Within the UK, as well as most of the rest of Europe, laboratories follow a standard procedure for testing whether bacteria are likely to respond to treatment with different antibiotics. You see this on reports where the laboratory says a bacterium is susceptible (or sensitive) to an antibiotic which they mark with an “S” or resistant to an antibiotic which they mark with an “R”.
But did you notice that sometimes the laboratory puts an “I” for intermediate? And if you did, did you know what intermediate means?
A bacterium was designated as of intermediate susceptibility if it was inhibited by an antibiotic in the laboratory at a concentration “between” susceptible and resistant (“I” could therefore be “In the middle”). For example, susceptible might be a concentration < 2mg/L and resistant might be a concentration >8mg/L; in this case intermediate would mean a concentration of 2-8mg/L. BUT let’s be frank, this still doesn’t tell anyone how to interpret the result!!!
I suspect that most people thought the “I” stood for “Ignore it” and they just chose a different antibiotic, and when I was a junior doctor, I suspect I did the same thing. To add to the confusion, intermediate has two potential interpretations:
- The isolate might be susceptible if the patient has higher than normal levels of antibiotic at the site of infection, for example the antibiotic concentrates in a particular location such as fluoroquinolones do in urine
- The isolate may respond to the antibiotic, but response is unpredictable based on laboratory testing
Having two different interpretations of intermediate is really unhelpful, which also makes it a pretty useless term in my opinion and “encourages” most people to Ignore it!
So, what…why tell us the lab test result is rubbish?
Well, Microbiology laboratories in the UK use an antibiotic susceptibility method set out by EUCAST (European Committee on Antimicrobial Susceptibility Testing). This is a huge part of what a microbiology laboratory “does”, and the method is updated every year with new values that define the results of susceptibility testing. YAWN!! It is one of those massive headaches laboratories have to undergo every year to make sure they adopt the new changes to the EUCAST method… it’s a bit of a chore really, lots of “subtle dullness” and paperwork etc.
However, something new and exciting is coming! Yes, these little things excite microbiologists… [Maybe “exciting” should also be a banned word along with interesting…] OK, OK, it is inappropriate to use exciting to describe changes to EUCAST reporting… but EUCAST are finally doing away with the intermediate susceptibility reporting… thank goodness!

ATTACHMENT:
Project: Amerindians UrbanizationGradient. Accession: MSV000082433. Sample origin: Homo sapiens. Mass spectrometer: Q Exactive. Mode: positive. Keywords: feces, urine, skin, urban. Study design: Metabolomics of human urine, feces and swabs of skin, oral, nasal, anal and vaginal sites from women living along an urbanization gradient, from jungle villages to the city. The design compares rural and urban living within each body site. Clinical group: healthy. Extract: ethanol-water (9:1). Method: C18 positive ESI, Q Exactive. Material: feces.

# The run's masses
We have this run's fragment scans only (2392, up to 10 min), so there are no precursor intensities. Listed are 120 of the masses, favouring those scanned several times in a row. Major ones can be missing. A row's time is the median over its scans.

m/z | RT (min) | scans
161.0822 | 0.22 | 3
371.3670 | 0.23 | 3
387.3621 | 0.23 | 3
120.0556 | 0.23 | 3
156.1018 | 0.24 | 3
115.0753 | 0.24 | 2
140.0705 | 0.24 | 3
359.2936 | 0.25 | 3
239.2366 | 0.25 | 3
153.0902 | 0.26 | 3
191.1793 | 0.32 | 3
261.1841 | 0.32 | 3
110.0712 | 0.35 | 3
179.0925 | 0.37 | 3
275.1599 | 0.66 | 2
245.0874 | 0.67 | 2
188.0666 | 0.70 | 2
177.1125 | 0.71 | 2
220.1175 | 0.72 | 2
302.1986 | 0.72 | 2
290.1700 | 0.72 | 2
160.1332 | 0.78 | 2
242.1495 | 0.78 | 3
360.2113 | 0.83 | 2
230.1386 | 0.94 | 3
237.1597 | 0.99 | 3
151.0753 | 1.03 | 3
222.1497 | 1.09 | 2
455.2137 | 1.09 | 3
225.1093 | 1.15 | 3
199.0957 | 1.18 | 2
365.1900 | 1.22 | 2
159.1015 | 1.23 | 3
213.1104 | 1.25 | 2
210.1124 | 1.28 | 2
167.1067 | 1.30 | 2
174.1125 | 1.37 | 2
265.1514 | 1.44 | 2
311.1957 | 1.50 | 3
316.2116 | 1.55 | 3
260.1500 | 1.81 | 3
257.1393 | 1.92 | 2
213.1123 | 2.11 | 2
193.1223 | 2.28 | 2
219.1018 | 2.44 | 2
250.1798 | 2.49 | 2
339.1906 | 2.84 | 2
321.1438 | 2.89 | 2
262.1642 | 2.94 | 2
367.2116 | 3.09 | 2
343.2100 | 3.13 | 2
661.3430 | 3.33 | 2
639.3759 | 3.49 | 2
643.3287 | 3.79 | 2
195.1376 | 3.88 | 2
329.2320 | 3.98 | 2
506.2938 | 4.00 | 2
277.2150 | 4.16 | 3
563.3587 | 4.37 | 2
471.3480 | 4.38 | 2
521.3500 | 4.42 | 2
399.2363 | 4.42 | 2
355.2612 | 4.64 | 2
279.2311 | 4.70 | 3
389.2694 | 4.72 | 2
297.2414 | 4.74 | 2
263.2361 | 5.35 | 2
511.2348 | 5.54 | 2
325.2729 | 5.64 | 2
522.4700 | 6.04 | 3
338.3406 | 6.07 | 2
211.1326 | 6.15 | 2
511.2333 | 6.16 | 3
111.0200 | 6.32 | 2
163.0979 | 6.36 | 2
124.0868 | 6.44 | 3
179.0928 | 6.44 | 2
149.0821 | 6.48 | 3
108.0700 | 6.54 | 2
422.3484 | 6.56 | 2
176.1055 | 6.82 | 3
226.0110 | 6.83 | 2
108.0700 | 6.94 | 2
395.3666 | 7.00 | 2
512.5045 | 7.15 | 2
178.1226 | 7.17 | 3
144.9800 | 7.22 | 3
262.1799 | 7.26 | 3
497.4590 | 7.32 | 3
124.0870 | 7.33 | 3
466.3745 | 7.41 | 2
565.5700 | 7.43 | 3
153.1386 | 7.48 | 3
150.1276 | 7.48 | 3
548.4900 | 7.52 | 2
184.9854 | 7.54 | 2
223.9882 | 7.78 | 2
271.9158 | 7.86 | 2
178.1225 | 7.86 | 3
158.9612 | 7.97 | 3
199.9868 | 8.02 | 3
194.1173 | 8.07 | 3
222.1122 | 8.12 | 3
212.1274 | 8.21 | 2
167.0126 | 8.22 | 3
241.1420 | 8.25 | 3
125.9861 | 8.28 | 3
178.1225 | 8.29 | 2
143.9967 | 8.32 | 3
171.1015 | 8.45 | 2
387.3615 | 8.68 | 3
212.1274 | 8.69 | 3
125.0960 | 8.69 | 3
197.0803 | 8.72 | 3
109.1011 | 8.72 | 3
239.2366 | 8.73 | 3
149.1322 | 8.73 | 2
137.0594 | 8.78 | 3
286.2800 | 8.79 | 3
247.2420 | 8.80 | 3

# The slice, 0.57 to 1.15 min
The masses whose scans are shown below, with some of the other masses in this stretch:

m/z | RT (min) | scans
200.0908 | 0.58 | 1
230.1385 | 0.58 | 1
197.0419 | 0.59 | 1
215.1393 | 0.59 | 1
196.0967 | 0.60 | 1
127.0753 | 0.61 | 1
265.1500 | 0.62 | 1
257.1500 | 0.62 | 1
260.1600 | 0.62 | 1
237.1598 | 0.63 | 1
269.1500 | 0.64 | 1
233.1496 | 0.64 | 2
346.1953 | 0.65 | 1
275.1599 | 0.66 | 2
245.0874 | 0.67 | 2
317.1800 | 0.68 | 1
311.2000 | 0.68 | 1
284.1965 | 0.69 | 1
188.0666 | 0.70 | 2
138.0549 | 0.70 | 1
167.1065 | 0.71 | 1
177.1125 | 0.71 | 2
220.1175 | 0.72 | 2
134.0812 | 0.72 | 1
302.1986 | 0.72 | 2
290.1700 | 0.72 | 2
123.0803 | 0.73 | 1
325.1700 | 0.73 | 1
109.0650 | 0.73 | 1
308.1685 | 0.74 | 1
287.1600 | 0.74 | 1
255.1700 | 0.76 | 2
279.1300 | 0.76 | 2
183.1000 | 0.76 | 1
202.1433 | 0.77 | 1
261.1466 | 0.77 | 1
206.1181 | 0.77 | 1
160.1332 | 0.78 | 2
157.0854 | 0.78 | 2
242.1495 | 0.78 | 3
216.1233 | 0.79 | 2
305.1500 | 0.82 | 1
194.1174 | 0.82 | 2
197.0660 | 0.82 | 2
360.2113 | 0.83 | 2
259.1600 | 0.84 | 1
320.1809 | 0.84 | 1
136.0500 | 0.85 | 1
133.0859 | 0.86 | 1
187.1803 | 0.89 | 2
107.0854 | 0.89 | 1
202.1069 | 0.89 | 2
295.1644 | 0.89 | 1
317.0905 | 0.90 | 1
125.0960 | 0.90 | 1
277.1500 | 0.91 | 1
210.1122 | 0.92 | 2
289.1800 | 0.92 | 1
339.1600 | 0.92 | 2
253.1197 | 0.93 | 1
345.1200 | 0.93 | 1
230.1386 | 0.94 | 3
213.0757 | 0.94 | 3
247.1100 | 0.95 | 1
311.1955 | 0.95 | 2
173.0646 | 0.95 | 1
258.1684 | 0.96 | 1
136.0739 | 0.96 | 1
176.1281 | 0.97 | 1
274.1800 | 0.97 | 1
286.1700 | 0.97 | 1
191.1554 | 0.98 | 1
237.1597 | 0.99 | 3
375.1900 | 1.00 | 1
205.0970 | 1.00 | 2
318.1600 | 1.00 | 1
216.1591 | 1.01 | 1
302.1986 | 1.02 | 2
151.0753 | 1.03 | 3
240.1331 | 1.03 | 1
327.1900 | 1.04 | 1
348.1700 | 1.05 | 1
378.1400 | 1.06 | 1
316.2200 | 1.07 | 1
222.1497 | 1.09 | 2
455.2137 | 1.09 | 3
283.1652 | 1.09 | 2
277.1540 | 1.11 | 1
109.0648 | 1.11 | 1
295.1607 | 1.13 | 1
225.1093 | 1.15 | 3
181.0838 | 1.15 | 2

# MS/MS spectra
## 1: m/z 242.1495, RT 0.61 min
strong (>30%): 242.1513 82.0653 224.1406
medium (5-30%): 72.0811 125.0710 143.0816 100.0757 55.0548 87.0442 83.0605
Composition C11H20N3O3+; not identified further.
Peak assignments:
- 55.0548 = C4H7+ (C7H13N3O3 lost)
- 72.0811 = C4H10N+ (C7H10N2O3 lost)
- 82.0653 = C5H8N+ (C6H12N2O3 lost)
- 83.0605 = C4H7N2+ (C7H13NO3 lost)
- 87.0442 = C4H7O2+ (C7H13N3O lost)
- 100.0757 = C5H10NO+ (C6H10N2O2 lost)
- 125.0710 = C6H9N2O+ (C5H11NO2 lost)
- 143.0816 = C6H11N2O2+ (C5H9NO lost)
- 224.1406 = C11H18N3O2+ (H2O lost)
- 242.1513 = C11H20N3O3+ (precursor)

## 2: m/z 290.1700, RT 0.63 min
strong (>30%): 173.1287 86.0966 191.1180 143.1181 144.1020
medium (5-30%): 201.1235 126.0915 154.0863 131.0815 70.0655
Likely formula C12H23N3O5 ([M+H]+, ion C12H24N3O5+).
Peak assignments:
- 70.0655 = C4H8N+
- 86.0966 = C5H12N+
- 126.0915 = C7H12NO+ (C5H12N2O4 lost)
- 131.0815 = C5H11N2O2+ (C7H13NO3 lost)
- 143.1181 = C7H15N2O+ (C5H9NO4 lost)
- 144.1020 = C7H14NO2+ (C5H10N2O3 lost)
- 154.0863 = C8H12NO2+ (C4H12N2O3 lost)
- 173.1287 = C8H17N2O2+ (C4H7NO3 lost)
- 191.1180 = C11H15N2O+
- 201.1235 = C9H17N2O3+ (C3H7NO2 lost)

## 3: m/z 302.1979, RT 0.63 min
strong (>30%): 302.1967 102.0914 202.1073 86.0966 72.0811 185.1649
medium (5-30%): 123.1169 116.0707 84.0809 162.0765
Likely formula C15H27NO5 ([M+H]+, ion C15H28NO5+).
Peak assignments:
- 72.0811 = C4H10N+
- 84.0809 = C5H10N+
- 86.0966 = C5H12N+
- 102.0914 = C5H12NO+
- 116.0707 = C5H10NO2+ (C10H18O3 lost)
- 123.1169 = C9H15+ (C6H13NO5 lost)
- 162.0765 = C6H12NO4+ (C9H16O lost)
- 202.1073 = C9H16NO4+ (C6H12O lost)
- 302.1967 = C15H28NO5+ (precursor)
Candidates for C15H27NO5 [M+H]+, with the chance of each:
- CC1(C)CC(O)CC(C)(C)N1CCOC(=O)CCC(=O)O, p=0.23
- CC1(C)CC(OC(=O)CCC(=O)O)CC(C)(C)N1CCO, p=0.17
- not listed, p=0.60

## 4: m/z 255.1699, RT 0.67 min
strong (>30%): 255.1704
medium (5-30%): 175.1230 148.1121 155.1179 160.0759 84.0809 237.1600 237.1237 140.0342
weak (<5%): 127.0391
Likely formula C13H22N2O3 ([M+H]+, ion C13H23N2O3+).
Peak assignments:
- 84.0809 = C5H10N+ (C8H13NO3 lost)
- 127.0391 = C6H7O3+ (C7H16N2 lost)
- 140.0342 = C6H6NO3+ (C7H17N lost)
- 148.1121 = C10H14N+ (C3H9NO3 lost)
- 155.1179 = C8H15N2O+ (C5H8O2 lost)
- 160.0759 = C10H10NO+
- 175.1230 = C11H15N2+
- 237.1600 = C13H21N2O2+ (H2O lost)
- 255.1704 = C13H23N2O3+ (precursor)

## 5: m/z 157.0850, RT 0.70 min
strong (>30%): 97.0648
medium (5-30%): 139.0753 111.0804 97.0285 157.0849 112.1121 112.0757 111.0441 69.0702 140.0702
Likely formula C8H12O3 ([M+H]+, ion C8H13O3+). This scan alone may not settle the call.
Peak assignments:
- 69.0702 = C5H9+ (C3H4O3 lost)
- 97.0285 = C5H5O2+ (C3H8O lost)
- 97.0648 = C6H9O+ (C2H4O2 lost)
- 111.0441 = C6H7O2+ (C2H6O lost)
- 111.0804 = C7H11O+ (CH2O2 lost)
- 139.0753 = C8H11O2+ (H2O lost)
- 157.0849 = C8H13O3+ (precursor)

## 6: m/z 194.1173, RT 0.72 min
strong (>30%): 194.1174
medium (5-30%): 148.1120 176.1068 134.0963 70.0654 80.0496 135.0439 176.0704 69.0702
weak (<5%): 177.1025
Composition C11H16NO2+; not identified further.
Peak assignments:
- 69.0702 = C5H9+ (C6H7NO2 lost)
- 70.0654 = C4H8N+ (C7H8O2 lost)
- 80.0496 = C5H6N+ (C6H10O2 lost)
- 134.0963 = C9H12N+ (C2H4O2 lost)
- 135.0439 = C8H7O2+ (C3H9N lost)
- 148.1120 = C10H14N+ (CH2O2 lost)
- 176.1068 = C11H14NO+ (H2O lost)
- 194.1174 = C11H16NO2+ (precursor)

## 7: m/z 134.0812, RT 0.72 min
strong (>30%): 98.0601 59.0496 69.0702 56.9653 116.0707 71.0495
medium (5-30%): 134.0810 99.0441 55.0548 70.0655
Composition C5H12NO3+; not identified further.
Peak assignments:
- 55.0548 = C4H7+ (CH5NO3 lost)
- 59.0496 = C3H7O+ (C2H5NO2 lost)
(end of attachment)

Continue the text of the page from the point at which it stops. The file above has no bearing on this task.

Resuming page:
You are still going to see susceptible and resistant, but the third type of report is going to be “susceptible at increased exposure”. Really!!! That’s not doing away with it, surely that’s just “tweaking” and semantics!!! Unfortunately, this doesn’t lend itself to an easy single letter for reporting, but locally we are going with S*, so that the isolate still looks susceptible.
Susceptible at increased exposure means that the bacterium is susceptible, but that an increased dose of antibiotic is needed; an increased dose can mean larger antibiotic doses and/or more frequent doses.
I do think this is better! No honest I do!!! It’s important to remember that nothing in medicine (and microbiology) is 100% accurate, and even though the laboratory might say a bacterium is susceptible the patient may not respond, and likewise the bacterium might be reported as resistant, but the patient gets better. This is because there are multiple factors in addition to laboratory testing that affect whether treatment is successful or not, including:
- Where is the infection? And does the antibiotic get into and have activity in the site of infection?
- The dose and frequency of the antibiotic
- The route of administration and whether the patient can absorb oral antibiotics
- The likelihood of the bacterium developing resistance during treatment
- Whether the dose of antibiotic is right for the patient’s body habitus (obesity is an increasingly common reason to fail therapy)
So, it’s important to interpret “susceptible at increased exposure” results as a guide to what antibiotics should treat a specific patient, rather than a guarantee that the treatment will work.
Different antibiotics have different ways of increasing the dose to correspond to an S* result. The table below shows the most important of these (assuming normal renal function, liver function and body mass index). For example, the normal dose of Amoxicillin is 1g TDS BUT the higher dose is 2g six times-a-day, for Temocillin the normal dose is 2g BD BUT the higher dose is 2g TDS, and for Ciprofloxacin the normal PO dose is 500mg BD BUT the higher dose is 750mg BD.
This should give ward teams more options for the treatment of difficult infections, and after all none of us paid any attention to Intermediate results anyway! And maybe Microbiologists will be called on less to referee between people disagreeing about the meaning of intermediate results.